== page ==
Since the late 1930s, however, the site has been used as a source of gravel and sand, possibly destroying its archeological value. But those ancient Indians helped to focus attention on a small yet widespread contemporary Indian band which for 140 years has tried vainly to claim Point Pelee and Pelee Island as its native homeland and whose chief now seeks to keep bulldozers and road graders from the burial site. The leader of the tiny Caldwell band, Carl Johnson, almost alone among his band members lived with his family in this area. And in a long-accepted provincial custom, the nearest Indian band to a disputed site argues the native cause. Johnson, from the town of Essex, whose band members numbered fewer than 80 scattered between Chicago and Toronto, gathered support from the eight nearest Indian bands in Southwestern Ontario. The chiefs, representing bands from Walpole Island to London, agreed to try to resolve the conflict between Caldwell demands that the site not be touched and the citys need to build the cloverleaf for the expressway.
The crumbling bones and crushed pottery fragments from the burial site are stored now in steel cabinets in the archives of Ottawas National Museum of Man. “These remains are part of Canadas heritage,” a museum spokesman said. They are inspected every year to check on their condition. You can say theyre lovingly cared for.” “They’re not the heritage of Canada, at all,” Chief Johnson said,
“Those people didnt know what Canada was. Canada would be nothing to them at that time”.
There are copies of documents that shows the band, under a Chief William Caldwell, began to demand their own land back in 1835. But historians, archeologists, and governments alike have suggested the Caldwell Band are misguided in thinking Point Pelce and Pelee Island are their ancestral lands. The problem of identity lies in the Caldwells name and the time it first appeared in region records.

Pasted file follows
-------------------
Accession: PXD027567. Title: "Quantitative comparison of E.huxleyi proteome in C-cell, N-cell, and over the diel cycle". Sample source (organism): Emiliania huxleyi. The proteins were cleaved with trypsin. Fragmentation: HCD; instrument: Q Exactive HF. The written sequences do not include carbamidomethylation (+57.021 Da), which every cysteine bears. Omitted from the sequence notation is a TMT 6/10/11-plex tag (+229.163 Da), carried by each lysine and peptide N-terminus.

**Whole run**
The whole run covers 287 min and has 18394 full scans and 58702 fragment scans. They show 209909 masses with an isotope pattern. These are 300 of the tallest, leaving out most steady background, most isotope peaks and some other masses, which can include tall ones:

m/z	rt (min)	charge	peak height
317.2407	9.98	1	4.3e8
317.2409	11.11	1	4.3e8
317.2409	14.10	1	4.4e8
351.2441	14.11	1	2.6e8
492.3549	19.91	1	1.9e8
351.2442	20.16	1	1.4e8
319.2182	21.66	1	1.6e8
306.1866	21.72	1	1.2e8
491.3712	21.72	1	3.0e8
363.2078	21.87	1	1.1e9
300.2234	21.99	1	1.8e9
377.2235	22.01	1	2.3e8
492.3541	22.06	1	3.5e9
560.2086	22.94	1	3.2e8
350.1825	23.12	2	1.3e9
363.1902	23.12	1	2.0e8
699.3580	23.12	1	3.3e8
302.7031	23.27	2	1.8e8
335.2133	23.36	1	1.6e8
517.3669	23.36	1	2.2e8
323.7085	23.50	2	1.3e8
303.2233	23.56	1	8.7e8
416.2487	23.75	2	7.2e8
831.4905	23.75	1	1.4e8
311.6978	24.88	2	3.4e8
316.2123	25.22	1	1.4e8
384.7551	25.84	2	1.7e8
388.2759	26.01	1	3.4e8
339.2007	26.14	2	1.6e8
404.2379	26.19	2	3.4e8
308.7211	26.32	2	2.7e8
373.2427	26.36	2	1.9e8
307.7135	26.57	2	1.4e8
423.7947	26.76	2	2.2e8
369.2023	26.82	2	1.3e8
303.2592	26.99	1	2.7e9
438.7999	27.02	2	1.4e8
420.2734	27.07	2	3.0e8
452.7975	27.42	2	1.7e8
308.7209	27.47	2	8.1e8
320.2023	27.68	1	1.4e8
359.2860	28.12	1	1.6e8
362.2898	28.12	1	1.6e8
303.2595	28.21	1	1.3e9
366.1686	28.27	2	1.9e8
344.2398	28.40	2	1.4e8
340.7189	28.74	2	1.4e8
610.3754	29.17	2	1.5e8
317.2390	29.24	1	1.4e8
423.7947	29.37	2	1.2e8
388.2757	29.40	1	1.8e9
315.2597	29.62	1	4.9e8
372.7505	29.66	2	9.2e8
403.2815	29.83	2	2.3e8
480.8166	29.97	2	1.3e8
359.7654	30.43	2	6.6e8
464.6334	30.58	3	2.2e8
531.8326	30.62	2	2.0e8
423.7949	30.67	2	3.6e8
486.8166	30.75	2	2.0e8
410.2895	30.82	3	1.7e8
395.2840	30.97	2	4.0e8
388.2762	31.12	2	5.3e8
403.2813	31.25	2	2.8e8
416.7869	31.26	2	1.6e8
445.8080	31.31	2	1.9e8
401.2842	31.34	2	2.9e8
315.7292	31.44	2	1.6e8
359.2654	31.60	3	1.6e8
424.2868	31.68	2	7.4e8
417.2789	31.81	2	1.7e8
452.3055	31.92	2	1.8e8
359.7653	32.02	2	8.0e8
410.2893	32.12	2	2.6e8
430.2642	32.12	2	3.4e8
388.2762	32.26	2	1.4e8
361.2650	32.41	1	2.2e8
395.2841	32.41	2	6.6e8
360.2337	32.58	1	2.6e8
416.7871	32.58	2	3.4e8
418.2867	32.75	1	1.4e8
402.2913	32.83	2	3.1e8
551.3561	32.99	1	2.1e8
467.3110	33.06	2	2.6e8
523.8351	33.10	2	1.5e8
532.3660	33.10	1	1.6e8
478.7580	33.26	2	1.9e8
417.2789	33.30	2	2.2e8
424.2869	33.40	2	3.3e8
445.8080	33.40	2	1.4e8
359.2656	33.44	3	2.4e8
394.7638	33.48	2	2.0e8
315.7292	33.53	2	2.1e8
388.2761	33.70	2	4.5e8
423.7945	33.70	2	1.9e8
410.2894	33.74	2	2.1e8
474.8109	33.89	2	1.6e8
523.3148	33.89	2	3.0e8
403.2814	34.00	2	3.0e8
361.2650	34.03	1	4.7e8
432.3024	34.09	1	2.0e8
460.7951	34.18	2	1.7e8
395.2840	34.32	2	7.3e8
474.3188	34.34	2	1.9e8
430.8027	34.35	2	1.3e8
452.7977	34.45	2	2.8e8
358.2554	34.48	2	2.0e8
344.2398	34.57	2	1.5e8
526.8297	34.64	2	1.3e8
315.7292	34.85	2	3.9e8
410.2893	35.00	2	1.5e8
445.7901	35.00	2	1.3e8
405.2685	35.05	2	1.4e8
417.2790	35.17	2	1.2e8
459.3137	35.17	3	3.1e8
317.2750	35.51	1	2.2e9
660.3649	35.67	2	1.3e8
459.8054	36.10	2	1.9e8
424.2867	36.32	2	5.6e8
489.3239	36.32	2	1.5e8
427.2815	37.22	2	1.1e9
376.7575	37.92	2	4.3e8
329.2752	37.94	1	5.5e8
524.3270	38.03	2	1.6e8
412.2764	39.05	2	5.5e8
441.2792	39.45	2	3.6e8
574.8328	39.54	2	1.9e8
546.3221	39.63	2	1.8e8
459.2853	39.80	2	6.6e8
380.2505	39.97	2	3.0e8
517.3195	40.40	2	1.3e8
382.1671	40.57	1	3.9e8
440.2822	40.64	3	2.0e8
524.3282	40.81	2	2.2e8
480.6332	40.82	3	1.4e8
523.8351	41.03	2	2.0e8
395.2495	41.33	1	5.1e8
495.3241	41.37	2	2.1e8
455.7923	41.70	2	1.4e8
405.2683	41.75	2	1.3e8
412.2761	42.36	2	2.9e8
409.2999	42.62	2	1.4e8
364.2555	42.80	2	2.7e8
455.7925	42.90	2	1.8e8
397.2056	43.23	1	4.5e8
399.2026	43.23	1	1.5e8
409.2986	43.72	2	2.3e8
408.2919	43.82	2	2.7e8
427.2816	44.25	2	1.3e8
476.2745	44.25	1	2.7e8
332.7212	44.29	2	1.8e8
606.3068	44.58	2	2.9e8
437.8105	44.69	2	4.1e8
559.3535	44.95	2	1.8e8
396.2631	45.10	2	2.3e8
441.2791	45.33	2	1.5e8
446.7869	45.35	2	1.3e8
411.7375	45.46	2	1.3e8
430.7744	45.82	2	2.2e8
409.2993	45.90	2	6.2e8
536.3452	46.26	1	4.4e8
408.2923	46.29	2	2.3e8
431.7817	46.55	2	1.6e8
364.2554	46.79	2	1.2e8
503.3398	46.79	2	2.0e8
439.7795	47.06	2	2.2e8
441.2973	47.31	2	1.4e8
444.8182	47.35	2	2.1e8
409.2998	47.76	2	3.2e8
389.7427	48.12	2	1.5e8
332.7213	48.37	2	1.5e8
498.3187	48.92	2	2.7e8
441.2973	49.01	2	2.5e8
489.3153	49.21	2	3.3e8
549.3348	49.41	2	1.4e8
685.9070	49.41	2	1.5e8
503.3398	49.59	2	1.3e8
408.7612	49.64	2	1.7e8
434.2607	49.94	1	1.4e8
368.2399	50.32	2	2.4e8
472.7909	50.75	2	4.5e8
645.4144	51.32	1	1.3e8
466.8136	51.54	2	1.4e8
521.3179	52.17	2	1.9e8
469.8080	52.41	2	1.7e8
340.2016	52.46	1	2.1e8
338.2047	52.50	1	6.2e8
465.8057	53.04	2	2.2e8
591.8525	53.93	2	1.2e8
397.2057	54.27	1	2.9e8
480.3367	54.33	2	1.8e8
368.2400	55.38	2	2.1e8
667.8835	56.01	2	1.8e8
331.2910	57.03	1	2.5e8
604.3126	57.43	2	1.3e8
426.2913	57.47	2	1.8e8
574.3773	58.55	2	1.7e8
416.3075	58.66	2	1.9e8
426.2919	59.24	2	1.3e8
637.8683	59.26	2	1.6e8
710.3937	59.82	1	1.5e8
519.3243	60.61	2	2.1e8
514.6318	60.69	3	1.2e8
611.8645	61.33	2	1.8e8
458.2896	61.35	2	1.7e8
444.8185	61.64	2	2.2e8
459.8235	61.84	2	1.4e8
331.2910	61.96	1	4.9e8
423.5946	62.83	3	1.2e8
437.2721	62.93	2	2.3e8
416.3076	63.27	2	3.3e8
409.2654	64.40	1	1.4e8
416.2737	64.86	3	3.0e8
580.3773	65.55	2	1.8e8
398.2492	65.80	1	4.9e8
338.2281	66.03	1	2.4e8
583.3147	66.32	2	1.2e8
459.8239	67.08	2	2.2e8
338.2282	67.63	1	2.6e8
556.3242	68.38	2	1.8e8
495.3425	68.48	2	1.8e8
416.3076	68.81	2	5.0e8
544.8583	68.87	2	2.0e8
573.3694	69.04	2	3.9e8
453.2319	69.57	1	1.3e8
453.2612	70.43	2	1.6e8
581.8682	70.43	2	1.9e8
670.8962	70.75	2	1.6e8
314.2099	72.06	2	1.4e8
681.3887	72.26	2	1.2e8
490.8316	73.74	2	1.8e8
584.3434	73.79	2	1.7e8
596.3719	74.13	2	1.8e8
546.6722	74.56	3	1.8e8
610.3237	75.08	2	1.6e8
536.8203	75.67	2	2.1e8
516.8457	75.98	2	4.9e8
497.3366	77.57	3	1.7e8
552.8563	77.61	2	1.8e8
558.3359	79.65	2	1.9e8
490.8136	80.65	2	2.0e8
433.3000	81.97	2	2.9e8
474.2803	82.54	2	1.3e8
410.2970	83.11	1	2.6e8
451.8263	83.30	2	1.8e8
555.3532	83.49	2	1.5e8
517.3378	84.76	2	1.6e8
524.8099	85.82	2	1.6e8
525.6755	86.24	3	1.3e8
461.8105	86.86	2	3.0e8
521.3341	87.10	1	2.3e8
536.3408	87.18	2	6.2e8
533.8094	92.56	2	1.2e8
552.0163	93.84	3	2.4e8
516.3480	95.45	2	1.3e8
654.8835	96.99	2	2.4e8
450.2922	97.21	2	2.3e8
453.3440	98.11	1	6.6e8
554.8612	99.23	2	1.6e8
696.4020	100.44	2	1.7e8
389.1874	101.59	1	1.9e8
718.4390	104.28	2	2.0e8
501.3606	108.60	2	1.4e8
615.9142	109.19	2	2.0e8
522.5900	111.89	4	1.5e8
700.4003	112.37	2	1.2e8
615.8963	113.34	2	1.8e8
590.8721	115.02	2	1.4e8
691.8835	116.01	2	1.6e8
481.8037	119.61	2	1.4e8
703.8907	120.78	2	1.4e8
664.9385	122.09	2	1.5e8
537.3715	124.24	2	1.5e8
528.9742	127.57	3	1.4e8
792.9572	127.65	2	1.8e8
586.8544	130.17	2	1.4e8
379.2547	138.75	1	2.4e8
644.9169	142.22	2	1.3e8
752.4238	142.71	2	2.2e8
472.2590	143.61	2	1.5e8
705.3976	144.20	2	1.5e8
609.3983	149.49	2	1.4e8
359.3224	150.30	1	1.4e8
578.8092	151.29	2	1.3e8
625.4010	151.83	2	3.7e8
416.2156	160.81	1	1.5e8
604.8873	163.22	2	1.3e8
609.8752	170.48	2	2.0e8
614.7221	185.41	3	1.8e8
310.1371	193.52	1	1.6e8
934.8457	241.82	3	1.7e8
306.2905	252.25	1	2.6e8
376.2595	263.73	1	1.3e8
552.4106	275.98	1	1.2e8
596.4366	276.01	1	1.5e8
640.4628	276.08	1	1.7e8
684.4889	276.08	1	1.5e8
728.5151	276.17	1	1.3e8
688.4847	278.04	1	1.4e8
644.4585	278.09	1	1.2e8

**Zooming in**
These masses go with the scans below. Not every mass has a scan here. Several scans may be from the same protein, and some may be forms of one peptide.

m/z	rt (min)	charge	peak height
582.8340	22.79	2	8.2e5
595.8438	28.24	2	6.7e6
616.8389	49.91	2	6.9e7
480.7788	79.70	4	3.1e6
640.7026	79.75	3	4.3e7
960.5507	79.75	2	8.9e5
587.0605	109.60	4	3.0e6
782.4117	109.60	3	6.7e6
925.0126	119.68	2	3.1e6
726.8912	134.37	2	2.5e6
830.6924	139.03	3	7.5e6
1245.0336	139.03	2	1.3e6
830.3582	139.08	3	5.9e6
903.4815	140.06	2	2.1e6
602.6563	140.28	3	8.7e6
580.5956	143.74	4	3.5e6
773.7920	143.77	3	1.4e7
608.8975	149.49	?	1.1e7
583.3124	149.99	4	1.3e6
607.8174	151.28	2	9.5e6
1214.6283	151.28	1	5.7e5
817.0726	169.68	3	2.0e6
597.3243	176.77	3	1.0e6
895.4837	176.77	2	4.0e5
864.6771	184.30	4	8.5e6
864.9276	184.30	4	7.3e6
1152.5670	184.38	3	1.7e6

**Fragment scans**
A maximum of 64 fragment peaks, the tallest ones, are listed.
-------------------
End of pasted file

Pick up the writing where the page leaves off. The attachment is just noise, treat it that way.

The confusion arises front the fact there were three Caldwells, who appear to represent at least two different families, who dealt with Indians on the Upper Canada frontier. “Williapt Caldwell Sr., was an Irish-American colonist, a United Empire Loyalist, a man throughout his life actively involved with Indians in the Lake Erie-LakeOntario area. “The Indians he led in battle, principally Shawnee and Delaware, and may Have thought of him as chief. . . but they werent Point Pelee Indians.”
Clifton said Williams son, Billy, who became a noted if unsuccessful entrepreneur on the frontier, was dubbed a Potawatomi chief after his death in Chicago. But the Potawatomis did not cross into Canada until the third decade of the 19th century. A third Caldwell, John Sr was born about 1800, Clifton said, and, in documents in the mid-1800s, he is listed as chief of an Ojibway band in southern Ontario which was always referred to as “Caldwells Band” and which resided at Point Pelee but that was in the 1850s, far later than Chief Johnson says his people took the name Caldwell.
In 1976 a Mr. Johnson pointed to a copy of an 18th century map of the north shore of Lake Erie, which indicates a small but unnamed settlement at Point Pelee. “That’s us,” he said. “Thats where we were in the late 1700s.” Johnson said the chief of the Caldwell Indians at Point Pelee were not invited to take part in the great land purchases in 1790 by Alexander McKee. We werent invited, and yet our land was sold from under us. We claim that purchase was illegal.” Clifton and others say the reason no Caldwell chief was invited to that deal was because there wasnt a chief called Caldwell at that time.” And so the confusing argument continued wrapped into the added enigma of the unknown people whose grave awaits the discussions of other Indians at Windsor City Hall.
One of the few First Nations in Canada without a reserve changed that in 2020, marking a major milestone in the small community’s 230-year fight for a homeland.
The Caldwell First Nation, previously known as the Chippewas of Point Pelee, announced on Monday that it secured reserve status for an 80-hectare property on the band’s traditional territory in what is now Leamington, Ont. on the north shore of Lake Erie. Read the rest here– CLICK
Tribal Name: Caldwell First Nation